Approximately 3.7 million children experience sexual abuse (CSA) in the United States every year, the consequences of which extend not only to those directly affected but also to wider society. According to the Centers for Disease Control and Prevention (CDC), one in four girls and one in 13 boys experience CSA at some point during childhood. Reports indicate that 82 percent of all victims of CSA under the age of 18 are female, with 93 percent of perpetrators being known to them. In recent years, technological advancements have facilitated the perpetration of CSA; in 2013, the National Center for Missing & Exploited Children’s CyberTipline received 500,000 reports from private citizens and companies of online exploitation of children, a figure that had risen by 5,900 percent to 30 million by 2021. Research suggests that the total lifetime cost of all CSA cases perpetrated in the United States in 2015 was USD 9.3 billion, including costs related to health care, education, child welfare, and lost productivity.
While the rights of children are generally protected under the Equal Protection Clause of the 14th Amendment to the U.S. Constitution, the 1974 Child Abuse Prevention and Treatment Act (CAPTA) is the principal federal legislation that addresses child abuse, including CSA. CAPTA establishes the federal definition of child abuse and defines the federal government’s role, focusing on the Department of Health and Human Services (HHS), in researching, guiding, and funding efforts to address child abuse, including CSA. Other relevant legislation includes the 1990 Victims of Child Abuse Act, which addresses the prosecution of child abuse and neglect; the 2003 Prosecutorial Remedies and Other Tools to End the Exploitation of Children Today (PROTECT) Act, which strengthened the government’s ability to prevent, investigate, and prosecute violence against children, with a strong focus on CSA; its 2008 amendment, which required the Department of Justice (DOJ) to create a national strategy to combat the exploitation of children; and its 2022 amendment, which devoted funding to state and local law enforcement to intervene in cases of online child sexual exploitation.
The two primary federal government entities bearing budgetary responsibility for addressing CSA are the HHS, which focuses on research, programming, and monitoring to address CSA as a component of child abuse, and the DOJ, which takes a more enforcement-based approach to prevention and prosecution within its “Crimes against children” mandate. Other relevant entities include the Department of Homeland Security, which focuses on online and transnational CSA.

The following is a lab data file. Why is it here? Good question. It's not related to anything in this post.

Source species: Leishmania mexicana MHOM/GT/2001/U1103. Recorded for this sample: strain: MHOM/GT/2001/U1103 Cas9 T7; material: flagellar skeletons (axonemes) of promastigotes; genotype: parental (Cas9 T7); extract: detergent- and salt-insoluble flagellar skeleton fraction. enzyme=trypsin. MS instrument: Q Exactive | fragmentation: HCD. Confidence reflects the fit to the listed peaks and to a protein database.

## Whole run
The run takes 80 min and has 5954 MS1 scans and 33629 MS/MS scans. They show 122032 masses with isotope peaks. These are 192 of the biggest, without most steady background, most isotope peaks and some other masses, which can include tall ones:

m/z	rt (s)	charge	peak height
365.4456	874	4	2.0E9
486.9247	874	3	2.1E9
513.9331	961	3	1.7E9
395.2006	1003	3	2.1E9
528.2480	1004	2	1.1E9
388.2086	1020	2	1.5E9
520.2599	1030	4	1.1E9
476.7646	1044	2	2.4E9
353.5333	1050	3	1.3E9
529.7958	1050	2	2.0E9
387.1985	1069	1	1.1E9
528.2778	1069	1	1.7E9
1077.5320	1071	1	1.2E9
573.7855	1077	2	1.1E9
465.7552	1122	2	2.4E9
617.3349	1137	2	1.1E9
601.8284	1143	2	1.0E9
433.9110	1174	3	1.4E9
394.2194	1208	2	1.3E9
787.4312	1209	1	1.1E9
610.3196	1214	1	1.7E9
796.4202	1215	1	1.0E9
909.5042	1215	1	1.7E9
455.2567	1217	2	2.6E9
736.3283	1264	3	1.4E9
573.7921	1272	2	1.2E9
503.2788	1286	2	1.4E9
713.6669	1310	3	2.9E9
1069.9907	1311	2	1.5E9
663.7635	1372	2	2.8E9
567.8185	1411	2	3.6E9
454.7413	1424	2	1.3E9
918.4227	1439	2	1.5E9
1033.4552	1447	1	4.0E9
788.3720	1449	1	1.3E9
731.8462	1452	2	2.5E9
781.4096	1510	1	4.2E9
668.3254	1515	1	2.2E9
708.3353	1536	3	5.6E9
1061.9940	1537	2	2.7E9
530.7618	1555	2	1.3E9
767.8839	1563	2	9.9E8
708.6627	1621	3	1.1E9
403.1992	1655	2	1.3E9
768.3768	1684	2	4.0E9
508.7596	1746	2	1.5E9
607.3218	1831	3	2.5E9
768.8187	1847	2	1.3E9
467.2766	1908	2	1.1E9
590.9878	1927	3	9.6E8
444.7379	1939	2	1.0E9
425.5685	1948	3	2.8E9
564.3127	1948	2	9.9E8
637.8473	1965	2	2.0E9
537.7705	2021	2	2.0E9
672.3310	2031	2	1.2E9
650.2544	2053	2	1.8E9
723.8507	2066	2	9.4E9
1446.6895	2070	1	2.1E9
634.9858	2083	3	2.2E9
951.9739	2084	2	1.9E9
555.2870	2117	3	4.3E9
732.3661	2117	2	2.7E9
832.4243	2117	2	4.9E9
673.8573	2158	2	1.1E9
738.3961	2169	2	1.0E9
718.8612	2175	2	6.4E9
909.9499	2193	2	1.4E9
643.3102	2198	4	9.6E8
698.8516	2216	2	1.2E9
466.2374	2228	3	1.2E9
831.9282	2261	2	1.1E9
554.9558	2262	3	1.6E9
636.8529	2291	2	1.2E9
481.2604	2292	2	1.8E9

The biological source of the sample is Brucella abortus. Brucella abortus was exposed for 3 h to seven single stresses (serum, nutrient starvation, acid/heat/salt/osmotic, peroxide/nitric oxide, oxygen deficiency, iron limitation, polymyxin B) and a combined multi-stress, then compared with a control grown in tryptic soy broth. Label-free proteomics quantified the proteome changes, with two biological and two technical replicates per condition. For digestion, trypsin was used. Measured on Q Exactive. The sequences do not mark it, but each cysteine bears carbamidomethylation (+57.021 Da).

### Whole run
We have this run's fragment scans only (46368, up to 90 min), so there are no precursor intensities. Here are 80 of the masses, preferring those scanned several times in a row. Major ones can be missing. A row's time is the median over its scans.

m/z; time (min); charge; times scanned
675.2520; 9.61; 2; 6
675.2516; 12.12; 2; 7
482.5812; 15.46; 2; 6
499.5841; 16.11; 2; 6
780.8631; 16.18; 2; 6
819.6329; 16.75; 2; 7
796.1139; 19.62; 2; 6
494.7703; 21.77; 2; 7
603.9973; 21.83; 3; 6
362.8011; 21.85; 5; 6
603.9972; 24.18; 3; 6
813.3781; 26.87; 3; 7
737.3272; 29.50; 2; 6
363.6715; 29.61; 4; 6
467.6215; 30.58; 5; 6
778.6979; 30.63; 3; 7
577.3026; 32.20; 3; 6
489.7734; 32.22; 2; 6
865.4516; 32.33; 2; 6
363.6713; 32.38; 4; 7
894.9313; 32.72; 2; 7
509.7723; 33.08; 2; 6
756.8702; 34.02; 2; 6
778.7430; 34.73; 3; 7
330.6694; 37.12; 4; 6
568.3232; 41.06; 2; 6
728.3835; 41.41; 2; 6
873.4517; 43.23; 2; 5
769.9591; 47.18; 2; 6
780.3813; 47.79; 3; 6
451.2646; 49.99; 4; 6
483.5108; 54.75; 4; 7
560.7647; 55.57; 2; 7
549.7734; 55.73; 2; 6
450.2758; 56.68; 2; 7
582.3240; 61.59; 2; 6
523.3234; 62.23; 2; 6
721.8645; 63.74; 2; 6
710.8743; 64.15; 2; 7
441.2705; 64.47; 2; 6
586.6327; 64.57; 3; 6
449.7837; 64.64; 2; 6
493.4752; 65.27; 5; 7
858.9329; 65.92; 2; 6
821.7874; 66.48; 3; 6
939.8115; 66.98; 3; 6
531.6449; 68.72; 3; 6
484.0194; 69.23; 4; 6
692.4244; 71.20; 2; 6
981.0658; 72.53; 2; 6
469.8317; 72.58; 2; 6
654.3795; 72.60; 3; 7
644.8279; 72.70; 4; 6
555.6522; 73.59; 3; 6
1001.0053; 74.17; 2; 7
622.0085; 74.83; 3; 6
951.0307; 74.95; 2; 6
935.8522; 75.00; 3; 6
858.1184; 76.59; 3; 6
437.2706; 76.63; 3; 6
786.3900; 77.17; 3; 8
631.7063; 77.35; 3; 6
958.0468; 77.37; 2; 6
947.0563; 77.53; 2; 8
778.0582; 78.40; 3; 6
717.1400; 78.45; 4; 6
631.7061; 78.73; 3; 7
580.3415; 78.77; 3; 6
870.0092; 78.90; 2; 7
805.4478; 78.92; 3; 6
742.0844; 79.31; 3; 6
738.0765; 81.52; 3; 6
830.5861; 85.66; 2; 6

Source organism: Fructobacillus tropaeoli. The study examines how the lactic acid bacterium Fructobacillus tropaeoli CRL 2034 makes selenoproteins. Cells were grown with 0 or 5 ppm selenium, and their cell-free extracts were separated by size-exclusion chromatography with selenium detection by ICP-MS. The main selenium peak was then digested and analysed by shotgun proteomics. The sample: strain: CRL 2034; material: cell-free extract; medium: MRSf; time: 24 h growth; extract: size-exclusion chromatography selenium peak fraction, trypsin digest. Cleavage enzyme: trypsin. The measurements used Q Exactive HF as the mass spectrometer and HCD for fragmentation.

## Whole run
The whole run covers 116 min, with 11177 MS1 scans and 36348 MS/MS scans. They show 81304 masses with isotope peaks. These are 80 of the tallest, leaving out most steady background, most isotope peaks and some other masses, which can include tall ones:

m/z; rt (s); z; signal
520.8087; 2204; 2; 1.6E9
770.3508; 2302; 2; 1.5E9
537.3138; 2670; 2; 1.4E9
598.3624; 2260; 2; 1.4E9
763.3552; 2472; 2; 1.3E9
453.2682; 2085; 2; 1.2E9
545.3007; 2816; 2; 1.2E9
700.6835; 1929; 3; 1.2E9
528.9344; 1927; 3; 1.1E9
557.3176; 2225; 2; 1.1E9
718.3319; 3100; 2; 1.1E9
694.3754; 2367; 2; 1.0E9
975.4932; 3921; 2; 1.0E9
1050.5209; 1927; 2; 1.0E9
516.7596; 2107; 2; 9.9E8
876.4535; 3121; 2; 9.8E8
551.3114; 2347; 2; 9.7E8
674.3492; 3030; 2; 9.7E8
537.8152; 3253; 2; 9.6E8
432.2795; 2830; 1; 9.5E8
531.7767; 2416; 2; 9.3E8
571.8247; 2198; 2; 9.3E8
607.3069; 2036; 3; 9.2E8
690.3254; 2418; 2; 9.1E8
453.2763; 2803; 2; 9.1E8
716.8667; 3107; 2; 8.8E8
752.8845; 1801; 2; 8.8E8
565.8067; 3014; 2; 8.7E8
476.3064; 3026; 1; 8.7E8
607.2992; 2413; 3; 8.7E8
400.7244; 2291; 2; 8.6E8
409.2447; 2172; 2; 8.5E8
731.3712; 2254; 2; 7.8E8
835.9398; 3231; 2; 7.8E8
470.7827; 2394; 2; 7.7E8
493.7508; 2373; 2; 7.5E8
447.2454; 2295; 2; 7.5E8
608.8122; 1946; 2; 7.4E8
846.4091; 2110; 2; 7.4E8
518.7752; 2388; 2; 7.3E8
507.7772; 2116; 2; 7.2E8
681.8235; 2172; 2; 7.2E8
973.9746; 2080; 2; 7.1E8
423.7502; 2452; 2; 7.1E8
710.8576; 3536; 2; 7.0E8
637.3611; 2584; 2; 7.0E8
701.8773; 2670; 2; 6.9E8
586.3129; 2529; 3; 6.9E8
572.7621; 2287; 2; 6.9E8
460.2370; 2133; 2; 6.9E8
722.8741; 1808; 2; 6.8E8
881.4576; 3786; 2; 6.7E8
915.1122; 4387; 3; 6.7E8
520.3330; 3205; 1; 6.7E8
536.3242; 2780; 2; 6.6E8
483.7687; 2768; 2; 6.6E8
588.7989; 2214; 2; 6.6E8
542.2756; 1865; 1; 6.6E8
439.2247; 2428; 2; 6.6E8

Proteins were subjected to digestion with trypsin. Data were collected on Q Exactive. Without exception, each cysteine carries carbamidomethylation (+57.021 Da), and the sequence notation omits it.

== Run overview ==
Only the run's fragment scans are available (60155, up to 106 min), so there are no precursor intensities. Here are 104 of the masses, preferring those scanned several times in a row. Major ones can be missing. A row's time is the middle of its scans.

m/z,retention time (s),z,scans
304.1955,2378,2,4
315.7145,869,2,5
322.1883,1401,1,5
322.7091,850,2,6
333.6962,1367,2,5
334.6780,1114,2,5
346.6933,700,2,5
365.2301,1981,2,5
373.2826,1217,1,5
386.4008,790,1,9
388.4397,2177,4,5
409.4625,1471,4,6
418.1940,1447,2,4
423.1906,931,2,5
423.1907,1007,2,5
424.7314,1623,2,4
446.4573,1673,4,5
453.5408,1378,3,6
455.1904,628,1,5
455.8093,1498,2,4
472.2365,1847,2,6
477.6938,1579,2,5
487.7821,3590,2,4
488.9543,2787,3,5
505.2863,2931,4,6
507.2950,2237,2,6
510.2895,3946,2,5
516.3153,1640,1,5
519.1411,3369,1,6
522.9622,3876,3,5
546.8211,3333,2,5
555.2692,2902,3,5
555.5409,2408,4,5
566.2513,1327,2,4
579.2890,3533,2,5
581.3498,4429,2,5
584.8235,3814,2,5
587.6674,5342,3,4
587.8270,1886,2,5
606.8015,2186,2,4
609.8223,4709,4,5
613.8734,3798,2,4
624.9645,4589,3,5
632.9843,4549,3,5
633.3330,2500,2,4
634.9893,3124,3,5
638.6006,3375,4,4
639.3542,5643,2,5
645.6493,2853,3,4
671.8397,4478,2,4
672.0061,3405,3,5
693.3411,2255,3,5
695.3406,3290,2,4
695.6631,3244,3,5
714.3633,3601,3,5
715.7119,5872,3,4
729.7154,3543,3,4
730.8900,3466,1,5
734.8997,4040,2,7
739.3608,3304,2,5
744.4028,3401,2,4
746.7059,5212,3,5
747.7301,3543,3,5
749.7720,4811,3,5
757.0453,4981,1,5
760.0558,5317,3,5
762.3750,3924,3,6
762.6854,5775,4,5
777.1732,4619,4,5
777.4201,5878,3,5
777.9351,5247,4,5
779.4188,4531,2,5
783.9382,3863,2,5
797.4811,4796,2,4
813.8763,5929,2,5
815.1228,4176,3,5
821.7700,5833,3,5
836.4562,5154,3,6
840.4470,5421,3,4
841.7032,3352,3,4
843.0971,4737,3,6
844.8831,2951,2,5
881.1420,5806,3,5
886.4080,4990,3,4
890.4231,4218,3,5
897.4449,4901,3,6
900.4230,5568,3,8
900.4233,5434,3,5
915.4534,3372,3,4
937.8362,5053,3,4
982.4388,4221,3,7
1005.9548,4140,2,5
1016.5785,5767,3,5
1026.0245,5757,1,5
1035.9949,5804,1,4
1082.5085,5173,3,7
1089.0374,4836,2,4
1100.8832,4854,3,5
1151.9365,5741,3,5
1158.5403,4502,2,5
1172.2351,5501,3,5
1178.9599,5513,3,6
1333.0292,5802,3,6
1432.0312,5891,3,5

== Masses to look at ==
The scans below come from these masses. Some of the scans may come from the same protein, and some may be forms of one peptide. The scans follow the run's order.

HHS chiefly addresses CSA through victim-support and prevention efforts undertaken by two entities: 1) The Children’s Bureau, which conducts research, programming, and monitoring to prevent and respond to child abuse, including CSA; and 2) the CDC, which conducts research and implements child abuse prevention strategies to strengthen economic support for families and education systems. The Children’s Bureau of HHS provides annual budgetary allocations to address child abuse, including CSA, through CAPTA, which also sets forth the federal role in researching, monitoring, and evaluating efforts to combat the issue. Centralized CAPTA allocations provide states and territories with federal funding to strengthen and improve child-protection service systems, including case management, training for child-protection services workers and volunteers, and criminal record checks. CAPTA also provides federal funding to non-profit organizations, public agencies, and private organizations for CSA programs and projects (including Native American tribes or tribal organizations). Additionally, CAPTA established the Federal Inter-Agency Work Group on Child Abuse and Neglect, housed within the HHS Office of Child Abuse and Neglect, which consists of representatives from several federal agencies, including the Office of Management and Budget, to facilitate cross-cutting inter-agency child abuse (including CSA) prevention efforts.
CSA-relevant funding through CAPTA’s “Title 1: State grants” increased by 28.9 percent from FY 2018 to FY 2023 and “Title 2: Community-based child abuse prevention” increased by 88.6 percent over the same period. (See Figure 1.) However, publicly available budgetary information for CAPTA does not include line-item budgets in which funding is grouped into categories. Within state grants, for instance, it is not clear how much funding is allocated to address CSA specifically, as compared to other forms of abuse, such as domestic abuse and other forms of child maltreatment. For example, Dr. Elizabeth Letourneau noted that while HHS programming for other types of child abuse and neglect has had a strong prevention focus, comparatively little has been done to focus on preventing CSA in particular. Adding specificity could be helpful to increasing transparency on budget allocation and expenditure and thereby help with tracking implementation of relevant programs and measuring the effectiveness of existing legislation.
Funding for CAPTA Programming